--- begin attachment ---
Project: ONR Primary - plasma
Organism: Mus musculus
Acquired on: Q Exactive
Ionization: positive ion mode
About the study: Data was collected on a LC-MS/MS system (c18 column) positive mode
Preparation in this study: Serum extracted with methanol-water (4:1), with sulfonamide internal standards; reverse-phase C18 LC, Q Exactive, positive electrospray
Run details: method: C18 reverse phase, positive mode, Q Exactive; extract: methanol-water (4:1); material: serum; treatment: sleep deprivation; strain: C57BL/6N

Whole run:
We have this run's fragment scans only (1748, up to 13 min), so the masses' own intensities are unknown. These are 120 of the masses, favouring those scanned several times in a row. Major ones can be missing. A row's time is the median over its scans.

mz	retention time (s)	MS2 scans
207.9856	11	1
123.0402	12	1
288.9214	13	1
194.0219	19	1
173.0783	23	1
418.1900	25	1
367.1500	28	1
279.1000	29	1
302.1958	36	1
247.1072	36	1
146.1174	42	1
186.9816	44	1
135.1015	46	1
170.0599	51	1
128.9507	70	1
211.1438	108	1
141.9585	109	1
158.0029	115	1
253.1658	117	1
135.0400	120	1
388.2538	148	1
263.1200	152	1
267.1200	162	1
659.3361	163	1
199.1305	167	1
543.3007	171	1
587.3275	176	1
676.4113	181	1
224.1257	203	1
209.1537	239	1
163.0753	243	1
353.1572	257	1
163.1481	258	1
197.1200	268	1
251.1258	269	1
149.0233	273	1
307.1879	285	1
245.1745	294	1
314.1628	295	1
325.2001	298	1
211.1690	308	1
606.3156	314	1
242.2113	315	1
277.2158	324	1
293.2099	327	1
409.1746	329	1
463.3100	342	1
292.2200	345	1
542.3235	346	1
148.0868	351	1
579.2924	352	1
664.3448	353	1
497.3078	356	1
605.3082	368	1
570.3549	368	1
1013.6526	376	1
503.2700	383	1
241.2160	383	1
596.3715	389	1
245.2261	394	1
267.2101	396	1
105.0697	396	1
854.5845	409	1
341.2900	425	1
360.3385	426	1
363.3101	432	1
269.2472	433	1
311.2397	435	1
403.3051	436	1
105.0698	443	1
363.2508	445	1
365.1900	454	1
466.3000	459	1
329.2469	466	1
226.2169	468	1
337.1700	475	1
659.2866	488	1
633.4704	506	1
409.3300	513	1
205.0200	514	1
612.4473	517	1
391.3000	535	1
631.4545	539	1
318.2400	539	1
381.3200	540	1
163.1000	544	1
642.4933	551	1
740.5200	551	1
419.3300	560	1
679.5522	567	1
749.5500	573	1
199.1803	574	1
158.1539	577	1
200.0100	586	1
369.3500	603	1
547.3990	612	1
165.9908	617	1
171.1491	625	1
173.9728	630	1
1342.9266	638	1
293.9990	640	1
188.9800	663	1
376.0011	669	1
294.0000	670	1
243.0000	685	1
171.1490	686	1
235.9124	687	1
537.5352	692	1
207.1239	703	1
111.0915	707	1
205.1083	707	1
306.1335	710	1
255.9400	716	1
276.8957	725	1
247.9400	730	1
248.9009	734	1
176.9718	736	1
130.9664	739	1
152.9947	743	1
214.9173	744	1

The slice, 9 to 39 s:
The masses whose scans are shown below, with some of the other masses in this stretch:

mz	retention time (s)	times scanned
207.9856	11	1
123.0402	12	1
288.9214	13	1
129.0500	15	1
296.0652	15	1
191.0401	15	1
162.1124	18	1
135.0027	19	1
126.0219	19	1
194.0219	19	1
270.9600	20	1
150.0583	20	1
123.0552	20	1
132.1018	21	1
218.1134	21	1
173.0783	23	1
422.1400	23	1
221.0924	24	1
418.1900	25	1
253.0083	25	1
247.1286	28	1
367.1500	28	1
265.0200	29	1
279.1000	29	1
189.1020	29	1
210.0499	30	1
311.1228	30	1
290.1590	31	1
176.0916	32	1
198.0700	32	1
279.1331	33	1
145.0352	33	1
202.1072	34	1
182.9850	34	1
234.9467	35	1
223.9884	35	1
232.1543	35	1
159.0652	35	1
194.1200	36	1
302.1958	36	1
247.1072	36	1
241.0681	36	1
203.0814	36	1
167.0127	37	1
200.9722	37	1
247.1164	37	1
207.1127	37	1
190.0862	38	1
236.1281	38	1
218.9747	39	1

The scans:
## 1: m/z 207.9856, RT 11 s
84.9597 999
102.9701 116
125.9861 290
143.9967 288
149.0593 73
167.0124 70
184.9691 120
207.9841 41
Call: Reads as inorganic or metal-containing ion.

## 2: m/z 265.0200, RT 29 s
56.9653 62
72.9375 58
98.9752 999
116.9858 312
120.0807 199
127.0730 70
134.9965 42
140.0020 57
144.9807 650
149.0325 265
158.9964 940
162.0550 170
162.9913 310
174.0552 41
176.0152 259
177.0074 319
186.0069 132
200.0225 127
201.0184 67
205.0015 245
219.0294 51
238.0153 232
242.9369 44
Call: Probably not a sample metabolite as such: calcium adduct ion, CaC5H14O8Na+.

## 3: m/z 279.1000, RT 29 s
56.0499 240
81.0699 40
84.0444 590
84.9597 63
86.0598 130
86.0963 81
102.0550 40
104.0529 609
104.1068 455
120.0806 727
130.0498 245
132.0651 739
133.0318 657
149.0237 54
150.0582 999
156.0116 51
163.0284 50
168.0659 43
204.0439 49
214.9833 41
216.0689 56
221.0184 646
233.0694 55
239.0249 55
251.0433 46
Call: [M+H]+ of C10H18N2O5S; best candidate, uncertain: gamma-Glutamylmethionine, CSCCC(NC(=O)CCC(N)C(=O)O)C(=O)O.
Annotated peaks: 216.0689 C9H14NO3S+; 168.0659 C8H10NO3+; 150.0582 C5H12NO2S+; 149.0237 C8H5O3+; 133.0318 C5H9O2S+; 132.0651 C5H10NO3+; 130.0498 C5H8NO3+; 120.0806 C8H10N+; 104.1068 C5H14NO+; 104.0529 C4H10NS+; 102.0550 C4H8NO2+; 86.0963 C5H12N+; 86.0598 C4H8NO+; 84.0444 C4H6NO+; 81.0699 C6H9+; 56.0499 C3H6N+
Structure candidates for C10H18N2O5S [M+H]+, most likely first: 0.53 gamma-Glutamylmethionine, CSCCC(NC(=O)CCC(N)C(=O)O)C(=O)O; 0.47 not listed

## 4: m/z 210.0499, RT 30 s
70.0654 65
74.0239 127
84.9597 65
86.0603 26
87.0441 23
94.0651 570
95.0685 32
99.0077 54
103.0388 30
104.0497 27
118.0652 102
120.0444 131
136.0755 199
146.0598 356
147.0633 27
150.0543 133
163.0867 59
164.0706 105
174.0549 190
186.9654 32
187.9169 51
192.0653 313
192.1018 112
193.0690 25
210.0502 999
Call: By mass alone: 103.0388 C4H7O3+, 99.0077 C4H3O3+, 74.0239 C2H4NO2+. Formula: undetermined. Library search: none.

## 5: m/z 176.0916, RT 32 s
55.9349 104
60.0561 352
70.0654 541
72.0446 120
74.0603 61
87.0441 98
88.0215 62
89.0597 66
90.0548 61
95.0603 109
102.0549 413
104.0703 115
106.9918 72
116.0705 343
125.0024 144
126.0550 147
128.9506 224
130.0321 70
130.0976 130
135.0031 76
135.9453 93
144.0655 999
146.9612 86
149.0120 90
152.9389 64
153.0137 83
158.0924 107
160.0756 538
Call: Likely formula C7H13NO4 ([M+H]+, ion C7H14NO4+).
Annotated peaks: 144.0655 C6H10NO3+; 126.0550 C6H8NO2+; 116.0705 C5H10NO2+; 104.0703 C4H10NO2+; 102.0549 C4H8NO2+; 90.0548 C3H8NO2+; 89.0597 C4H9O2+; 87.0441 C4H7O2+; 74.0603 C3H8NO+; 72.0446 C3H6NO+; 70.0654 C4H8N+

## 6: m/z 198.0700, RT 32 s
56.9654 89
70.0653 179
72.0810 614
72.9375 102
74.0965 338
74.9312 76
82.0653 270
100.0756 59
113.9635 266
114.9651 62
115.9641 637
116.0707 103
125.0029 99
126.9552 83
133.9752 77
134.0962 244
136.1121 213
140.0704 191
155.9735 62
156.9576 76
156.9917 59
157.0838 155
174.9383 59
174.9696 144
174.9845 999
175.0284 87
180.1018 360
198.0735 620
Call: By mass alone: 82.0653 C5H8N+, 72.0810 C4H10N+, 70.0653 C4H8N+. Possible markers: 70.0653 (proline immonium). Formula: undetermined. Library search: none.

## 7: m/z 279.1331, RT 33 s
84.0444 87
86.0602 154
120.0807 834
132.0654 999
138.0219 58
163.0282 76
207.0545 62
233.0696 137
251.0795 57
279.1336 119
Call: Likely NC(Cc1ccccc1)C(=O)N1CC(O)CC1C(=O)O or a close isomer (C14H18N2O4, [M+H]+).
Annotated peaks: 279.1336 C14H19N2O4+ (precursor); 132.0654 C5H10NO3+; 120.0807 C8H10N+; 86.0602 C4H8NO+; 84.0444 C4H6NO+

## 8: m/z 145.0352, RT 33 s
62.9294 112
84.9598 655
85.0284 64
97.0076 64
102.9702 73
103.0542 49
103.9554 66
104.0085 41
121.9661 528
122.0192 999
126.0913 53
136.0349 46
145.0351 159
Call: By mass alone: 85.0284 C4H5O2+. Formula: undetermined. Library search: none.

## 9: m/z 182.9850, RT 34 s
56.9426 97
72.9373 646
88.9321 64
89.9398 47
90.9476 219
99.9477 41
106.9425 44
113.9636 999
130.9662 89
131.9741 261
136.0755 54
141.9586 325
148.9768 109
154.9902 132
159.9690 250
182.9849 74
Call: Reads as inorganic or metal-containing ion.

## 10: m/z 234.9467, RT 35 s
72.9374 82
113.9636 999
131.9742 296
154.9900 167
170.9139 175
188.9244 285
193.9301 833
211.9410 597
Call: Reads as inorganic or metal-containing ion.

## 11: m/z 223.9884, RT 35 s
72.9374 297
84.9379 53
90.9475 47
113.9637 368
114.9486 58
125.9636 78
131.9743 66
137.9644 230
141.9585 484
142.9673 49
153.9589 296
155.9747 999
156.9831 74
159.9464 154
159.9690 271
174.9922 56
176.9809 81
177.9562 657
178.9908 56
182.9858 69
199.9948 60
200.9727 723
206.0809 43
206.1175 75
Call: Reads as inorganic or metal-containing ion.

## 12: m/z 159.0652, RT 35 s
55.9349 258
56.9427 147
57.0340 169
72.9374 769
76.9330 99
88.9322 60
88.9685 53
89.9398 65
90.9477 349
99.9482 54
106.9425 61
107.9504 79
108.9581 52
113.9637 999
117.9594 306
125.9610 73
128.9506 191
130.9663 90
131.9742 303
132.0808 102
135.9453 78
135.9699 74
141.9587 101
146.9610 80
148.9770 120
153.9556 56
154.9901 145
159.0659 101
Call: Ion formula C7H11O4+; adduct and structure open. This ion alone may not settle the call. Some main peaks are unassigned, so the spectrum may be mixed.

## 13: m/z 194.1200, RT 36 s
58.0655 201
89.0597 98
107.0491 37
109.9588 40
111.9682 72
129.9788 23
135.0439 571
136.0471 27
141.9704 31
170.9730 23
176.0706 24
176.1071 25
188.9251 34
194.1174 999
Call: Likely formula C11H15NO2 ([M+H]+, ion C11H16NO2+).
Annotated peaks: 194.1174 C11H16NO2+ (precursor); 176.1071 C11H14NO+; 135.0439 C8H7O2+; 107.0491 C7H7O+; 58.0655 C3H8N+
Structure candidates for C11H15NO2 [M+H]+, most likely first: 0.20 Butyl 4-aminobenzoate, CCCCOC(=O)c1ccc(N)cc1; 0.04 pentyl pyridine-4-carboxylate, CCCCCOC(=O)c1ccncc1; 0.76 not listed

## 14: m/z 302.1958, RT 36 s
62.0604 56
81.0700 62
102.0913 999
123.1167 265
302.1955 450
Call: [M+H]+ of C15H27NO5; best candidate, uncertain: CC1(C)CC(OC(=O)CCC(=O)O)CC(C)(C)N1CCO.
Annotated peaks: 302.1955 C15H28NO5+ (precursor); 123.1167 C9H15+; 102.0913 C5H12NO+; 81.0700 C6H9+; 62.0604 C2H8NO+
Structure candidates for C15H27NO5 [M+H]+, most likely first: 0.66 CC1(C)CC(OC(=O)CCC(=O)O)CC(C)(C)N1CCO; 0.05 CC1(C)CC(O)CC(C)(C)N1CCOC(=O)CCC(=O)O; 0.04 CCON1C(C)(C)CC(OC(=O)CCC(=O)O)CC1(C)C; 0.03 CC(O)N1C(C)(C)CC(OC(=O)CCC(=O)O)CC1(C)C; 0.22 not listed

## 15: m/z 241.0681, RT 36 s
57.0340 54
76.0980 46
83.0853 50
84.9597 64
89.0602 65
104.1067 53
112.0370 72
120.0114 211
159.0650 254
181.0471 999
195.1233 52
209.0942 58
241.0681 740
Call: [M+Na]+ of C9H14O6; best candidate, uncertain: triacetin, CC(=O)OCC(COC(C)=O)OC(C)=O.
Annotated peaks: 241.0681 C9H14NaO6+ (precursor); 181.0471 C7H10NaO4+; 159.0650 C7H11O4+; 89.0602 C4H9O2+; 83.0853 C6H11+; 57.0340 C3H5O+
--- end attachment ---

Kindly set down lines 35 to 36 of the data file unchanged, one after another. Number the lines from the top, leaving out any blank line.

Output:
199.1305	167	1
543.3007	171	1